A visitor admires cultural relics at an exhibition showcasing the beauty of Chinese civilization in the Yangtze River Delta region at the Shanghai History Museum. (GAO ERQIANG / CHINA DAILY)
Two exhibitions at the Shanghai History Museum are showcasing the beauty of Chinese civilization in the Yangtze River Delta region since ancient times.
Life Aesthetics of Jiangnan and Green Gold: Maritime Tea Commerce Between China and Europe From the 17th to 19th Centuries both kicked off at the museum on July 28.
Featuring 117 cultural relics from three museums－the Shanghai History Museum, Zhejiang Provincial Museum and Anhui Museum, the first exhibition, which runs through Aug 28, shows various aspects of fine living in ancient China, from music appreciation to board games, art and poetry.
We decided to present the two exhibitions side by side so as to show the traditional everyday life of the region, while at the same time revealing the influence of its culture all over the world.
Zhou Qunhua, director of the Shanghai History Museum
The exhibition on tea commerce, which features 145 cultural relics, was created by the China National Tea Museum in Hangzhou, Zhejiang province, and the Shanghai History Museum, with support from the China Maritime Museum.
Tea leaves were among the most important exports from China to Europe from the beginning of the 17th century until the 19th century. Presenting tea samples from shipwrecks, Chinese and Western tea sets and packages, as well as paintings depicting the tea trade with Western countries, the exhibition will run until Oct 30. Drinking tea has been an important part of everyday life in the Yangtze River Delta region, where a wide variety of tea species are produced and consumed.
"We decided to present the two exhibitions side by side so as to show the traditional everyday life of the region, while at the same time revealing the influence of its culture all over the world," says Zhou Qunhua, director of the Shanghai History Museum.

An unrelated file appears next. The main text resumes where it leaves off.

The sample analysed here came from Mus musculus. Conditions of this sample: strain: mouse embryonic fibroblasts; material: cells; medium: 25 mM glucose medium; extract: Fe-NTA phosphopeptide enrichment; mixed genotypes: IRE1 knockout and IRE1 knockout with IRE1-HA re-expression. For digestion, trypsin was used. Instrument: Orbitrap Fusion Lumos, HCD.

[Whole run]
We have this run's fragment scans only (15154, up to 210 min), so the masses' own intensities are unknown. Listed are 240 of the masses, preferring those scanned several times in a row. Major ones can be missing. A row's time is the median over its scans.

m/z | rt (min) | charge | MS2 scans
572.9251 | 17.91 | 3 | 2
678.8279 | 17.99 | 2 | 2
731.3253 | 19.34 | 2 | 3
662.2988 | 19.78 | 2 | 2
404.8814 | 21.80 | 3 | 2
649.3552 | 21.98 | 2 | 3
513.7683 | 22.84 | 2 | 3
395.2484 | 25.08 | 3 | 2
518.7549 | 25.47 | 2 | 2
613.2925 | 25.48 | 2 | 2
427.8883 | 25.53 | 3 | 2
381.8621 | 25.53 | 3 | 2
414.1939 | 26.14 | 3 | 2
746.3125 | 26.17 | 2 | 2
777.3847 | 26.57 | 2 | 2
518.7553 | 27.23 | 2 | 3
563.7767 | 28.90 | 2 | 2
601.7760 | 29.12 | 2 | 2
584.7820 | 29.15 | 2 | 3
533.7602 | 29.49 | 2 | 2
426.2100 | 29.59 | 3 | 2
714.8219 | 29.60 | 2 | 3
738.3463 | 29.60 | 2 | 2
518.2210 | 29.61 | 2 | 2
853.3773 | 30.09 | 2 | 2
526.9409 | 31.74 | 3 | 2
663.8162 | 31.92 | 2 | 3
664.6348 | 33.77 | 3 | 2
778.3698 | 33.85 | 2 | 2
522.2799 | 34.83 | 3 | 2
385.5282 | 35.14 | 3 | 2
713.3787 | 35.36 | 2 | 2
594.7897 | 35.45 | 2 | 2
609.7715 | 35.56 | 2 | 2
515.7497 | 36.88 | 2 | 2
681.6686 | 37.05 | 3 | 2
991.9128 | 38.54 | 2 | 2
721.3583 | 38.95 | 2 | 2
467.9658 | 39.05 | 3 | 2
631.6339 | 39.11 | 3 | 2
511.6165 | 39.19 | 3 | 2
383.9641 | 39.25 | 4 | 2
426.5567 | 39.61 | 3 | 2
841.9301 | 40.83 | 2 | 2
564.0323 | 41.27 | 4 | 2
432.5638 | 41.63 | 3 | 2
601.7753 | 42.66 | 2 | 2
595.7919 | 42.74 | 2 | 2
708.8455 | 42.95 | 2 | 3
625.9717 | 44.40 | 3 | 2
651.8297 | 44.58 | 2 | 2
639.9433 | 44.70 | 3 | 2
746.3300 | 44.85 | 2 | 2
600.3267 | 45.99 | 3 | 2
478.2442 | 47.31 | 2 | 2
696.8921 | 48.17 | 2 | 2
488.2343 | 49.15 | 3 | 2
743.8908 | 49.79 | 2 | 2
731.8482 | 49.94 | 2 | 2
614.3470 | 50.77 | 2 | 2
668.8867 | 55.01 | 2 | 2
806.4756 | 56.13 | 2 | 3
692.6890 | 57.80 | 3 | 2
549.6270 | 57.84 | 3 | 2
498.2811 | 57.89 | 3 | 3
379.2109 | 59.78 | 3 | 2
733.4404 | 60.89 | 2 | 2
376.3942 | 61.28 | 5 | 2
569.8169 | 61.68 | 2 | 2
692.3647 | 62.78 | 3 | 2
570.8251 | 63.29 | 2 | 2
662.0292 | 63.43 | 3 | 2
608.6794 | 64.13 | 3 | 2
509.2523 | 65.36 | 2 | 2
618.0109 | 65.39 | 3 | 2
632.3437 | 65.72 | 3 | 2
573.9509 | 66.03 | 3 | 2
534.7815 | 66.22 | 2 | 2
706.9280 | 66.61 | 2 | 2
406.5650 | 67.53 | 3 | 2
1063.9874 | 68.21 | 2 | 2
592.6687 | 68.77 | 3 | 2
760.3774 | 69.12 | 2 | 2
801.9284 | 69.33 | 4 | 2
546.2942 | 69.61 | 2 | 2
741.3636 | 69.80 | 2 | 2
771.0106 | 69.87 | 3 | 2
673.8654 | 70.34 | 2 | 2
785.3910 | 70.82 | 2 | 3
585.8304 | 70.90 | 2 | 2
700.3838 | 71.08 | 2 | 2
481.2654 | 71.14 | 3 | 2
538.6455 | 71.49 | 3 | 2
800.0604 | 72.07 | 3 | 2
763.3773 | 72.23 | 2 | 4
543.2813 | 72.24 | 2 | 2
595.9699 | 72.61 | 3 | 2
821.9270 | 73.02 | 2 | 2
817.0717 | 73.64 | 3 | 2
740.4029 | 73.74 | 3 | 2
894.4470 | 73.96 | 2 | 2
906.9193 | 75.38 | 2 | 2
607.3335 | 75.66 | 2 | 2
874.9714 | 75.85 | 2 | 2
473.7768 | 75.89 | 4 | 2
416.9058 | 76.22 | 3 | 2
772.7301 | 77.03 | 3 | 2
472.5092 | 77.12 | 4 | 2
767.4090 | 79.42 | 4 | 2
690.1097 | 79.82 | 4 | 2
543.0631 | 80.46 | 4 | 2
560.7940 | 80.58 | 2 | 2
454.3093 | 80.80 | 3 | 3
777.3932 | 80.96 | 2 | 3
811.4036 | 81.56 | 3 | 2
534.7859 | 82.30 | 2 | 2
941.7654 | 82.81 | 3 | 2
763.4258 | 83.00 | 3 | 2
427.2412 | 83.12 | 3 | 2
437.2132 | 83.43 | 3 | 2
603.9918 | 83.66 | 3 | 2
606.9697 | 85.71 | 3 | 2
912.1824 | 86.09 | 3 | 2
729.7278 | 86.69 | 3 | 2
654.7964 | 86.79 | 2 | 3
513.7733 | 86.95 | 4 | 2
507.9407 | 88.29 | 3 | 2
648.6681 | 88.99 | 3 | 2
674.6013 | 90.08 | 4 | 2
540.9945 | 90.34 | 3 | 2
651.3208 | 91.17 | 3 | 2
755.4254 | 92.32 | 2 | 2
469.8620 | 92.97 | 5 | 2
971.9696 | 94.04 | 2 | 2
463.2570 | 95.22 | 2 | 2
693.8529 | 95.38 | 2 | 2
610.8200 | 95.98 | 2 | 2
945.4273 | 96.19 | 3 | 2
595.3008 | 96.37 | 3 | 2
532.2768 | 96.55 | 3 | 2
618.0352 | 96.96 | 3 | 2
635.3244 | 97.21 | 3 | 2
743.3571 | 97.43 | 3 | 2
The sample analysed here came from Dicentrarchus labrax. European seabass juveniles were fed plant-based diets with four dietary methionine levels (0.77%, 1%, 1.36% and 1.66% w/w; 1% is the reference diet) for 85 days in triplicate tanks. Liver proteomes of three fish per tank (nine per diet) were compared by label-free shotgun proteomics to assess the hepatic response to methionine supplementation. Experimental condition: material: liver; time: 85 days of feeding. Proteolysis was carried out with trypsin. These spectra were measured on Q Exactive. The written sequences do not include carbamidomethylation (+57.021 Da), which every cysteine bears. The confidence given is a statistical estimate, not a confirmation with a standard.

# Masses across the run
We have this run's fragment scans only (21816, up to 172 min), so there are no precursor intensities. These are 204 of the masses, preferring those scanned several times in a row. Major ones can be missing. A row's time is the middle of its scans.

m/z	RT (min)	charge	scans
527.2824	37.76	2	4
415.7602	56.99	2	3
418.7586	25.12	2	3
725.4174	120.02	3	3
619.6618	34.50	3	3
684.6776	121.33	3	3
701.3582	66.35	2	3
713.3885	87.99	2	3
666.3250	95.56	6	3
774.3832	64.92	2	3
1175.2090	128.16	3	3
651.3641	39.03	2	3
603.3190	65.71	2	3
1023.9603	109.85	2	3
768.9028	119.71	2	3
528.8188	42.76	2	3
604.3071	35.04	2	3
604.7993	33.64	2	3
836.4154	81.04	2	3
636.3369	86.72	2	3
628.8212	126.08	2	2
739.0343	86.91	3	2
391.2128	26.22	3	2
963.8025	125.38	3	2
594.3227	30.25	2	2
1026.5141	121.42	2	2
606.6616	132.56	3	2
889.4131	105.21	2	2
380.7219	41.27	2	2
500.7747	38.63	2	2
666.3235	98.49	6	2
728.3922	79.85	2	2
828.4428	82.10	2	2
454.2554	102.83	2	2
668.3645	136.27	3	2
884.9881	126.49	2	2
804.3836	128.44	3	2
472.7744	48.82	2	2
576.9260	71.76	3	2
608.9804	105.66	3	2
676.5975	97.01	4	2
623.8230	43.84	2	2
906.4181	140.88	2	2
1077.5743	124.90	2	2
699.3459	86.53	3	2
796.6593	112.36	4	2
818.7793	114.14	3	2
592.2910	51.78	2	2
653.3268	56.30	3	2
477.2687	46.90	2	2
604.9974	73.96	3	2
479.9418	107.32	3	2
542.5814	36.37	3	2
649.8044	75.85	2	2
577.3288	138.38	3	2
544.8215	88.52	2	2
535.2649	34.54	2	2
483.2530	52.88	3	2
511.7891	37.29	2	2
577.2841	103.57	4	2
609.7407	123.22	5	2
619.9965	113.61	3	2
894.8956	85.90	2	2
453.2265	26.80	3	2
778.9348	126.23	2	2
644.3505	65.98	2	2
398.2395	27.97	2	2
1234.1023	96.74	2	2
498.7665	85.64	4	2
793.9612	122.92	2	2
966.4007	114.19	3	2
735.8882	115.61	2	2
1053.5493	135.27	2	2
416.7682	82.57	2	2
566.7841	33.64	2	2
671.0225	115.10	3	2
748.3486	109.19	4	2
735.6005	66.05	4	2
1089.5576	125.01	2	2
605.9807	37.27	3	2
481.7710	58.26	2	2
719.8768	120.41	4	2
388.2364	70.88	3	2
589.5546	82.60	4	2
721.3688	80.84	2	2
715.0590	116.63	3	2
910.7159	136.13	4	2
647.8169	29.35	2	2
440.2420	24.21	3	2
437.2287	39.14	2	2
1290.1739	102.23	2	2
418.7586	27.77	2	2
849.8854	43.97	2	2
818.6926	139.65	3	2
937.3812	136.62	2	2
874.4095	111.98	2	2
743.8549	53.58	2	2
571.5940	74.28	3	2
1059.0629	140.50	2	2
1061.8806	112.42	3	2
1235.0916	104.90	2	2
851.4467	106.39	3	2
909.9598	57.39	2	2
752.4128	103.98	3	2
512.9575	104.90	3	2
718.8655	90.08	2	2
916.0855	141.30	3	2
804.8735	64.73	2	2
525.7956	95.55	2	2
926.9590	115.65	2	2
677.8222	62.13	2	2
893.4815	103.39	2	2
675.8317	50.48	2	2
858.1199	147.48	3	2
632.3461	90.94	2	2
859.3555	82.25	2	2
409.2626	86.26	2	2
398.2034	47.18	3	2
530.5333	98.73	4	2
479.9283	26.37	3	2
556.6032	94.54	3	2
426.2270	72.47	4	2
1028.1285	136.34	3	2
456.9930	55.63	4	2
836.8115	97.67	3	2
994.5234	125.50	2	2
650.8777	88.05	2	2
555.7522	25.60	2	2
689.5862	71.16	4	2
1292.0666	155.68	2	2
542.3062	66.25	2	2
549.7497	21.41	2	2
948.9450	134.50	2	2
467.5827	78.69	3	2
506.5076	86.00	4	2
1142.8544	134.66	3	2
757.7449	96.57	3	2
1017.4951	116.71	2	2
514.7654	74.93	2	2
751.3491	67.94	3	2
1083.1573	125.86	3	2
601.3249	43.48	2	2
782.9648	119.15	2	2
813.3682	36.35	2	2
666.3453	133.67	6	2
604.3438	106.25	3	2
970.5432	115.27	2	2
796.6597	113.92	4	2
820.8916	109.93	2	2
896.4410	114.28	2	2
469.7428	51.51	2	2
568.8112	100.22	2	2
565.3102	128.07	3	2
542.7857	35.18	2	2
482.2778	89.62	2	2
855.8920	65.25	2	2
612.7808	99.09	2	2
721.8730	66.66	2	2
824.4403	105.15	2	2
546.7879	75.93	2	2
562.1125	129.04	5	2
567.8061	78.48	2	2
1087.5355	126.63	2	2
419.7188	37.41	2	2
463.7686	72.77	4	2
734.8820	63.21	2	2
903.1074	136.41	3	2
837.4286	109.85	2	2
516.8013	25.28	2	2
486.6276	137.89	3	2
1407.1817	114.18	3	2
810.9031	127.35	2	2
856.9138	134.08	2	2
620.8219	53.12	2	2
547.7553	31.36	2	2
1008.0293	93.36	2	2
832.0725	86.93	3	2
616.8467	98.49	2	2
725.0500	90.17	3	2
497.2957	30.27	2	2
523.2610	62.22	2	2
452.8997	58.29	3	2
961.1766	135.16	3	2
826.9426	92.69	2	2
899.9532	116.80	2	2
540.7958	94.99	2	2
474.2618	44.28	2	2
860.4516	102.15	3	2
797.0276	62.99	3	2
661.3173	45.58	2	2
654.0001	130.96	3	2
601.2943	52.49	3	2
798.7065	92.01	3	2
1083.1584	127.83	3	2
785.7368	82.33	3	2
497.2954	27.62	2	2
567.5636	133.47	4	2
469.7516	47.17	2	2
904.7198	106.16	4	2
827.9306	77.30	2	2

Cai Qin, deputy director of Zhejiang Provincial Museum, was curator of the first Jiangnan (the area south of the lower reaches of the Yangtze River) aesthetics exhibition in 2018, when she put together the lifestyle showcase for a cultural festival in Taipei and Taitung in Taiwan. The show went on tour of South Korea, Russia and Bulgaria before it arrived on the Chinese mainland.
The Yangtze River Delta, a key part of the Jiangnan area, has since the Song Dynasty (960-1279) been an important region due to its developed economy and cultural significance. The aesthetic value of Jiangnan art and craft has been largely reflected in the lifestyles of ancient Chinese literati, Cai says.
Among the highlights of the two exhibitions is a wine vessel, with qingbai ((bluish white) glaze, which dates to the 11th century. The pot is 27 centimeters tall and stands in a bowl that is shaped like a blossoming lotus of seven petals.
"People used to pour hot water in the bowl to keep the wine in the pot warm," says Lei Xiufo, deputy director of Anhui Museum.
The object was unearthed in a tomb in Susong county in Anhui province in 1963 and has since been one of the most popular ceramics on display at Anhui Museum.
"We agreed to bring this precious object to Shanghai because we wanted to show our support to Shanghai, where life is back to normal after the recent COVID-19 outbreak," he adds.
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